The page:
Similarly, traditional offtake contracts aren’t enough to spur more SAF production on their own. The issue is that the price sensitivity within those contracts is such that they are saying if you can produce it at a price comparable to current opportunity, then we’ll buy as much as you can produce. The issue is that this is not sufficient today to deploy more production because there is still an incremental expense that needs to be overcome.

That is where EU State aid policy can help to introduce price stability mechanisms. For example, contracts for difference (CCfDs) which entitle the beneficiary to a payment equal to the difference between a fixed and a reference price, have proved very successful in commercialising and bringing in economies of scale for UK’s renewable power. In this respect, the clarification in the CEEAG that aid for decarbonisation can take the form of contracts for difference is to be welcomed.

Closing the incentive gap with other fuels

Another factor limiting investment in SAF has been a gap between how aviation and other fuels are incentivised. Investors want to have security into the future of consistent policy that will support their activity and their return on their investment. And today, we don’t have that. It’s uneven with regard to what types of fuels are being incentivised. Producers look at the marketplace and see which is going to give the best return. Today, policy has skewed more towards ground transportation fuels, and as such, we believe intervention is needed to deliver preferential feedstock access for the aviation sector. For example, in California, producers are driven to find the lowest-carbon solution because every percentage that they reduce generates more carbon credits which in turn allows them to reduce costs.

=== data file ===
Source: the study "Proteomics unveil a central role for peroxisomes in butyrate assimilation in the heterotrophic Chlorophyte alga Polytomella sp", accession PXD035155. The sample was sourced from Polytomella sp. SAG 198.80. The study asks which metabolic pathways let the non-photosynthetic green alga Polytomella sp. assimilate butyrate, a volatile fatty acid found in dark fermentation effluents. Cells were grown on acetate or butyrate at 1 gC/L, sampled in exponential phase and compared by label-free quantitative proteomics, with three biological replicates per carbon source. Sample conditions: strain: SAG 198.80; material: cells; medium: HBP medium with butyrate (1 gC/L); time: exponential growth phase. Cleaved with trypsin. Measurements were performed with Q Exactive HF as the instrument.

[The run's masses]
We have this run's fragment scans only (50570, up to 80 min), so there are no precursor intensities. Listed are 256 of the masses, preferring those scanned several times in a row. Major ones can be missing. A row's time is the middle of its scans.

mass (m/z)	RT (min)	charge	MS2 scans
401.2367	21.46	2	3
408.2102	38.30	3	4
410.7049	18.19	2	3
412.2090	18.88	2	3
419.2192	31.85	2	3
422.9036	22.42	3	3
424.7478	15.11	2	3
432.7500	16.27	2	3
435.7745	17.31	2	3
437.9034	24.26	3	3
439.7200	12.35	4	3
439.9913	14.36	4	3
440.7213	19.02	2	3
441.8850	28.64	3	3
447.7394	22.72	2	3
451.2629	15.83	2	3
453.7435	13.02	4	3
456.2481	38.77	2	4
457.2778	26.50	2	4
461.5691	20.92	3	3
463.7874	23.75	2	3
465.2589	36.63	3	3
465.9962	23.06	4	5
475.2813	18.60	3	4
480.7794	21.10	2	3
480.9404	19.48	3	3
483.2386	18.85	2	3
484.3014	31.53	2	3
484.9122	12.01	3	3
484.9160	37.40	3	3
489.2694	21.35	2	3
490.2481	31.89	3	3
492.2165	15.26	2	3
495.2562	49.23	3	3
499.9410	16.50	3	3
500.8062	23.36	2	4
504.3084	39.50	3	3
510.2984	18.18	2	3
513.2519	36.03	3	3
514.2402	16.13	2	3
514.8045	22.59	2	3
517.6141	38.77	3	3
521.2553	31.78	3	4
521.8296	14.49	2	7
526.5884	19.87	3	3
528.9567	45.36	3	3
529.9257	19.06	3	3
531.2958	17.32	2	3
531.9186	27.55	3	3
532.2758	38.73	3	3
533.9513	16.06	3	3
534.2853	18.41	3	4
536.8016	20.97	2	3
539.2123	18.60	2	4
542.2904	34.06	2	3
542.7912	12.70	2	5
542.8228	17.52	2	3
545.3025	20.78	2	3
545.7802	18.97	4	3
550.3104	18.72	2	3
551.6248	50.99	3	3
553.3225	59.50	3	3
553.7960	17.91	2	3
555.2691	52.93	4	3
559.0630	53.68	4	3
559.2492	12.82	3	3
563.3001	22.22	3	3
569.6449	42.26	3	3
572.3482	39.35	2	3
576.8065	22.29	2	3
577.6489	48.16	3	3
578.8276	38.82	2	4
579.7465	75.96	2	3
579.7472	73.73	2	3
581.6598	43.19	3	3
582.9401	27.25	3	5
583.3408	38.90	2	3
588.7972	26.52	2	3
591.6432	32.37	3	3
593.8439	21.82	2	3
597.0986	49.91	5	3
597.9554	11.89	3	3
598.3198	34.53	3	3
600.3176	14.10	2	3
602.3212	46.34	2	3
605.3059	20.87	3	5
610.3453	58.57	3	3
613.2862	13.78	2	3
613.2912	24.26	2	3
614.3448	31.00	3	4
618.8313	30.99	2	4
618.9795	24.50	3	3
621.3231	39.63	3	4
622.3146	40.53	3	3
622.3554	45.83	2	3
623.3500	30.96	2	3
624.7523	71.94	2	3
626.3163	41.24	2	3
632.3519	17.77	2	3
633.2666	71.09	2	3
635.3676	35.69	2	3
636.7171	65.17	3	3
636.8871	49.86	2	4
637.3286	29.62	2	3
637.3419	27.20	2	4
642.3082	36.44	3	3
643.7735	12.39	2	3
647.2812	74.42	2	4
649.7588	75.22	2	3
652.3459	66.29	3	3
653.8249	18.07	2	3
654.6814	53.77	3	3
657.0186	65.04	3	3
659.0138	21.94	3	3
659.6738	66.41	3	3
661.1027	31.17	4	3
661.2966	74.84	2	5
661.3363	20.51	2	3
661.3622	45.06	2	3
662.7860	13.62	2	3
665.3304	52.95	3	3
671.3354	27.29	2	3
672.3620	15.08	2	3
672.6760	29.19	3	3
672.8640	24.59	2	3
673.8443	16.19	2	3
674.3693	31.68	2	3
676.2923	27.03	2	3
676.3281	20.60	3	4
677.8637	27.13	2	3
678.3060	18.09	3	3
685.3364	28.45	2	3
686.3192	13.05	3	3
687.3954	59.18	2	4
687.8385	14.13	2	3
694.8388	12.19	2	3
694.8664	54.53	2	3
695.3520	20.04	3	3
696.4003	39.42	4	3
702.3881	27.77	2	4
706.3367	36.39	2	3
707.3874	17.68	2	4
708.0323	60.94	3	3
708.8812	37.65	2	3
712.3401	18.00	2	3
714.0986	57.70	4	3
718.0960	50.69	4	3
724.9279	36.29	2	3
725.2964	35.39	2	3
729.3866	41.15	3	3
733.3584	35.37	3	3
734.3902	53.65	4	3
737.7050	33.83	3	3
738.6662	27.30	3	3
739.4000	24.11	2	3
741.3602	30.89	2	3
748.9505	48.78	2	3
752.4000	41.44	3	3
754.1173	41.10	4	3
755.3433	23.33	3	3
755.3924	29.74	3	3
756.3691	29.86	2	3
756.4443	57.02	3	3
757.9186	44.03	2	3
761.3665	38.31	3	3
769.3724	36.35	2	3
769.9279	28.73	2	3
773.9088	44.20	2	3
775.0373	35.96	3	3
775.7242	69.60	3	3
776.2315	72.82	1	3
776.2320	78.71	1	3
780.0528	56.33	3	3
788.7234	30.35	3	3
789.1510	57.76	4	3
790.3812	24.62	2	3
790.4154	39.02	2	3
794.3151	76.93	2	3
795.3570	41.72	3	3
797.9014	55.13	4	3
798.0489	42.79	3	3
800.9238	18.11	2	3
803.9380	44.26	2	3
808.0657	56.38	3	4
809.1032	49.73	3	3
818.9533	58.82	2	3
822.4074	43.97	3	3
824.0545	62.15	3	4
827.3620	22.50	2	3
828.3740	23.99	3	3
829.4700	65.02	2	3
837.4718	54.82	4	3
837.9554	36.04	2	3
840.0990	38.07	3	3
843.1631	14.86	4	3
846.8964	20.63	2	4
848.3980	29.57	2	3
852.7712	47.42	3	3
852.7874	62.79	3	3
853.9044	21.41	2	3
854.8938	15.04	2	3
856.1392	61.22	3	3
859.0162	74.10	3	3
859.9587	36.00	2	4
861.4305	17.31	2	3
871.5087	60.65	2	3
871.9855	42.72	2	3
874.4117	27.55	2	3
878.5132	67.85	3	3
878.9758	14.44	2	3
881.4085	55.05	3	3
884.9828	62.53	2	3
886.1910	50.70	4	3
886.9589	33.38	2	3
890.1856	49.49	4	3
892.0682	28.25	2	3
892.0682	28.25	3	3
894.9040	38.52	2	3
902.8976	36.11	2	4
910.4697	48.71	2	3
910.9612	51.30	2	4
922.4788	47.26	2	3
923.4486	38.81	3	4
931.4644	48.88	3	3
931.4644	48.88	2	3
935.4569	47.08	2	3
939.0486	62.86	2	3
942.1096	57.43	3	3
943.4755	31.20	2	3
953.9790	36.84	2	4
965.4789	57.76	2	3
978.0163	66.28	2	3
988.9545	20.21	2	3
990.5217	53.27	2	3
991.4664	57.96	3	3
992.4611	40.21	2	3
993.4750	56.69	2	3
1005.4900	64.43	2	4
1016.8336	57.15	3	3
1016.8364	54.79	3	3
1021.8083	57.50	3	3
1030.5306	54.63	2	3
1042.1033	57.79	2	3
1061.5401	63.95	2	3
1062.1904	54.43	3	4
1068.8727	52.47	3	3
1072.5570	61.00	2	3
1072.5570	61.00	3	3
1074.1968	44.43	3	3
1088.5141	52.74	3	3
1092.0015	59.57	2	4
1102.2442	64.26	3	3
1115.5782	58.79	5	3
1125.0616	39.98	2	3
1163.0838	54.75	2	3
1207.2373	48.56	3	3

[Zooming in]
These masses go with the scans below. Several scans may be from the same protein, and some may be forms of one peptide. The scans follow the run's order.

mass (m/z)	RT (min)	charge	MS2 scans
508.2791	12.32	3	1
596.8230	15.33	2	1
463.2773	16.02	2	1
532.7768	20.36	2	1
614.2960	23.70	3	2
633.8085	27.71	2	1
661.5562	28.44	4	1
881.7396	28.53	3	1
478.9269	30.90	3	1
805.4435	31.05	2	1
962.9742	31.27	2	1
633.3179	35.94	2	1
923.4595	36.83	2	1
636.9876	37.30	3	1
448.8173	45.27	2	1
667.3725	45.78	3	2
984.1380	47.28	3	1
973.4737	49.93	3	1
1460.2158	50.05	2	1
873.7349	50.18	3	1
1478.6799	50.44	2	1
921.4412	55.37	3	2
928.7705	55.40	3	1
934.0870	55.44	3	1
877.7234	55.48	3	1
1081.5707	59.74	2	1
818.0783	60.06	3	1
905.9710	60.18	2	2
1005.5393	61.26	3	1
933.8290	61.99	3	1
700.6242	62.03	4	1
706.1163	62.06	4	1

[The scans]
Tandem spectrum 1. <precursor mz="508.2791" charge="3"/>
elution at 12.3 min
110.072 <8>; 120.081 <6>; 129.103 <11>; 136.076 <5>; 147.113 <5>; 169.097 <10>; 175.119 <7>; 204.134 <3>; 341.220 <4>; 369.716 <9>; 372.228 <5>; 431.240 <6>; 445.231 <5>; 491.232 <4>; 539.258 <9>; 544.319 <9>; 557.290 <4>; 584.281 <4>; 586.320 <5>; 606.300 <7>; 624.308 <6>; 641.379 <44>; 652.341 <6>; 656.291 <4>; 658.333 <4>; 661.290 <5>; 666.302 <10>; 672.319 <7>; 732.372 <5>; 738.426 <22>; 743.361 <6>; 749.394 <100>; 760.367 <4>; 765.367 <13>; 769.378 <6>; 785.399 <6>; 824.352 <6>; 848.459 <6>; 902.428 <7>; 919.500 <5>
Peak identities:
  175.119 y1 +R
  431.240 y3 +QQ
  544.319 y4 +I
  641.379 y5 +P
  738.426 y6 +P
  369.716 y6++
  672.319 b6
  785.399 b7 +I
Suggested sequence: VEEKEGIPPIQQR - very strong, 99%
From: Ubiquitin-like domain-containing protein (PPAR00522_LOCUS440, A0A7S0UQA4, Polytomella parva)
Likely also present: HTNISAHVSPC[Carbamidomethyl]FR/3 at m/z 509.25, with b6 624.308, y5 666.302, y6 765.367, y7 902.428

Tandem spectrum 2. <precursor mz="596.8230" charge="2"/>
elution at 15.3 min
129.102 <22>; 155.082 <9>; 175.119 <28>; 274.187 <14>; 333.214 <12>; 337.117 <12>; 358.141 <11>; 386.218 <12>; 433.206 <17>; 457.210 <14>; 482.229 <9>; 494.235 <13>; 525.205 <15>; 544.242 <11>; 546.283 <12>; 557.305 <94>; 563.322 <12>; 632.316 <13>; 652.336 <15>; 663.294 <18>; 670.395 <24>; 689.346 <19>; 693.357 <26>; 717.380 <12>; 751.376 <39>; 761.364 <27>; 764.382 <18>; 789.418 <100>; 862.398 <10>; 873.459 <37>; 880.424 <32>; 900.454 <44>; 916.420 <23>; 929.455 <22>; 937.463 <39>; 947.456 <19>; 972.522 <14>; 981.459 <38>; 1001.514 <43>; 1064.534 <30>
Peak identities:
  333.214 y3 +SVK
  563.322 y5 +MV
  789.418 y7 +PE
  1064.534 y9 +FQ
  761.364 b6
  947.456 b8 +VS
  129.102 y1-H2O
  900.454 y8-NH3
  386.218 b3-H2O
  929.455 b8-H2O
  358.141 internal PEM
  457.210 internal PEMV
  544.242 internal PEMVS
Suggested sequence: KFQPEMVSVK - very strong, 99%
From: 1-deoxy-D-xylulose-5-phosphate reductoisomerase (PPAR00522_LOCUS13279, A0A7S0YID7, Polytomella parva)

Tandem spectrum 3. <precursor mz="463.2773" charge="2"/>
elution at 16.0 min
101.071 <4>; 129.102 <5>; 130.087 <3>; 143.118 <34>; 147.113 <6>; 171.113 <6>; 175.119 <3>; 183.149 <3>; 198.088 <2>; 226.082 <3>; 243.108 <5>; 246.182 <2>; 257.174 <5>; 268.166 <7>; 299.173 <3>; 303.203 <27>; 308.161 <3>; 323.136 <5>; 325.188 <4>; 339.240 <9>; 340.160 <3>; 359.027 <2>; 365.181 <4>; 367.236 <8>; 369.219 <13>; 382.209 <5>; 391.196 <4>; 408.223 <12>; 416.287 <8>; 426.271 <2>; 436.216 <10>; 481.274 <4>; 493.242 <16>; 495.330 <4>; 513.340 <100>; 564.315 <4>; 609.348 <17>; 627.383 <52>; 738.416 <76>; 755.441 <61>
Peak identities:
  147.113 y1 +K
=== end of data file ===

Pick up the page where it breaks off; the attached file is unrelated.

Direct Incentives and Targeted Aid

The current EU State aid rules are insufficient to support the greening of aviation through SAF production. Because of the specific types of investments needed, we believe direct public support through targeted packages of incentives in the form of loan guarantees, direct subsidies and tax breaks are required at Member State or EU level.

It is the first SAF Plants which are the hardest plants to build

The US has a strategy clearly in this direction, and is becoming the most advantageous area in the world to produce SAF at present, leading by a considerable margin in terms of attracting investment to SAF upscaling. The US recognises the importance of keeping US aviation competitive and therefore is prioritising incentives over mandates. SAF in the US will almost be at cost parity with fossil kerosene, meaning that US aviation will have a significant advantage over EU based carriers in having access to a growing volume of low-cost SAF enabling customers to buy low carbon flights at an affordable price. In this sense, the US is leading the world race. Because often building the first plant is the most difficult if we look to the US example recognising the need of pre-revenue companies investing in SAF production through clear access to non-dilutive capital via federal grants and federal loan guarantees – sometimes up to 80% for first of a kind project. Similarly, the UK £180 million fund to support the construction of new SAF plants is a welcome move.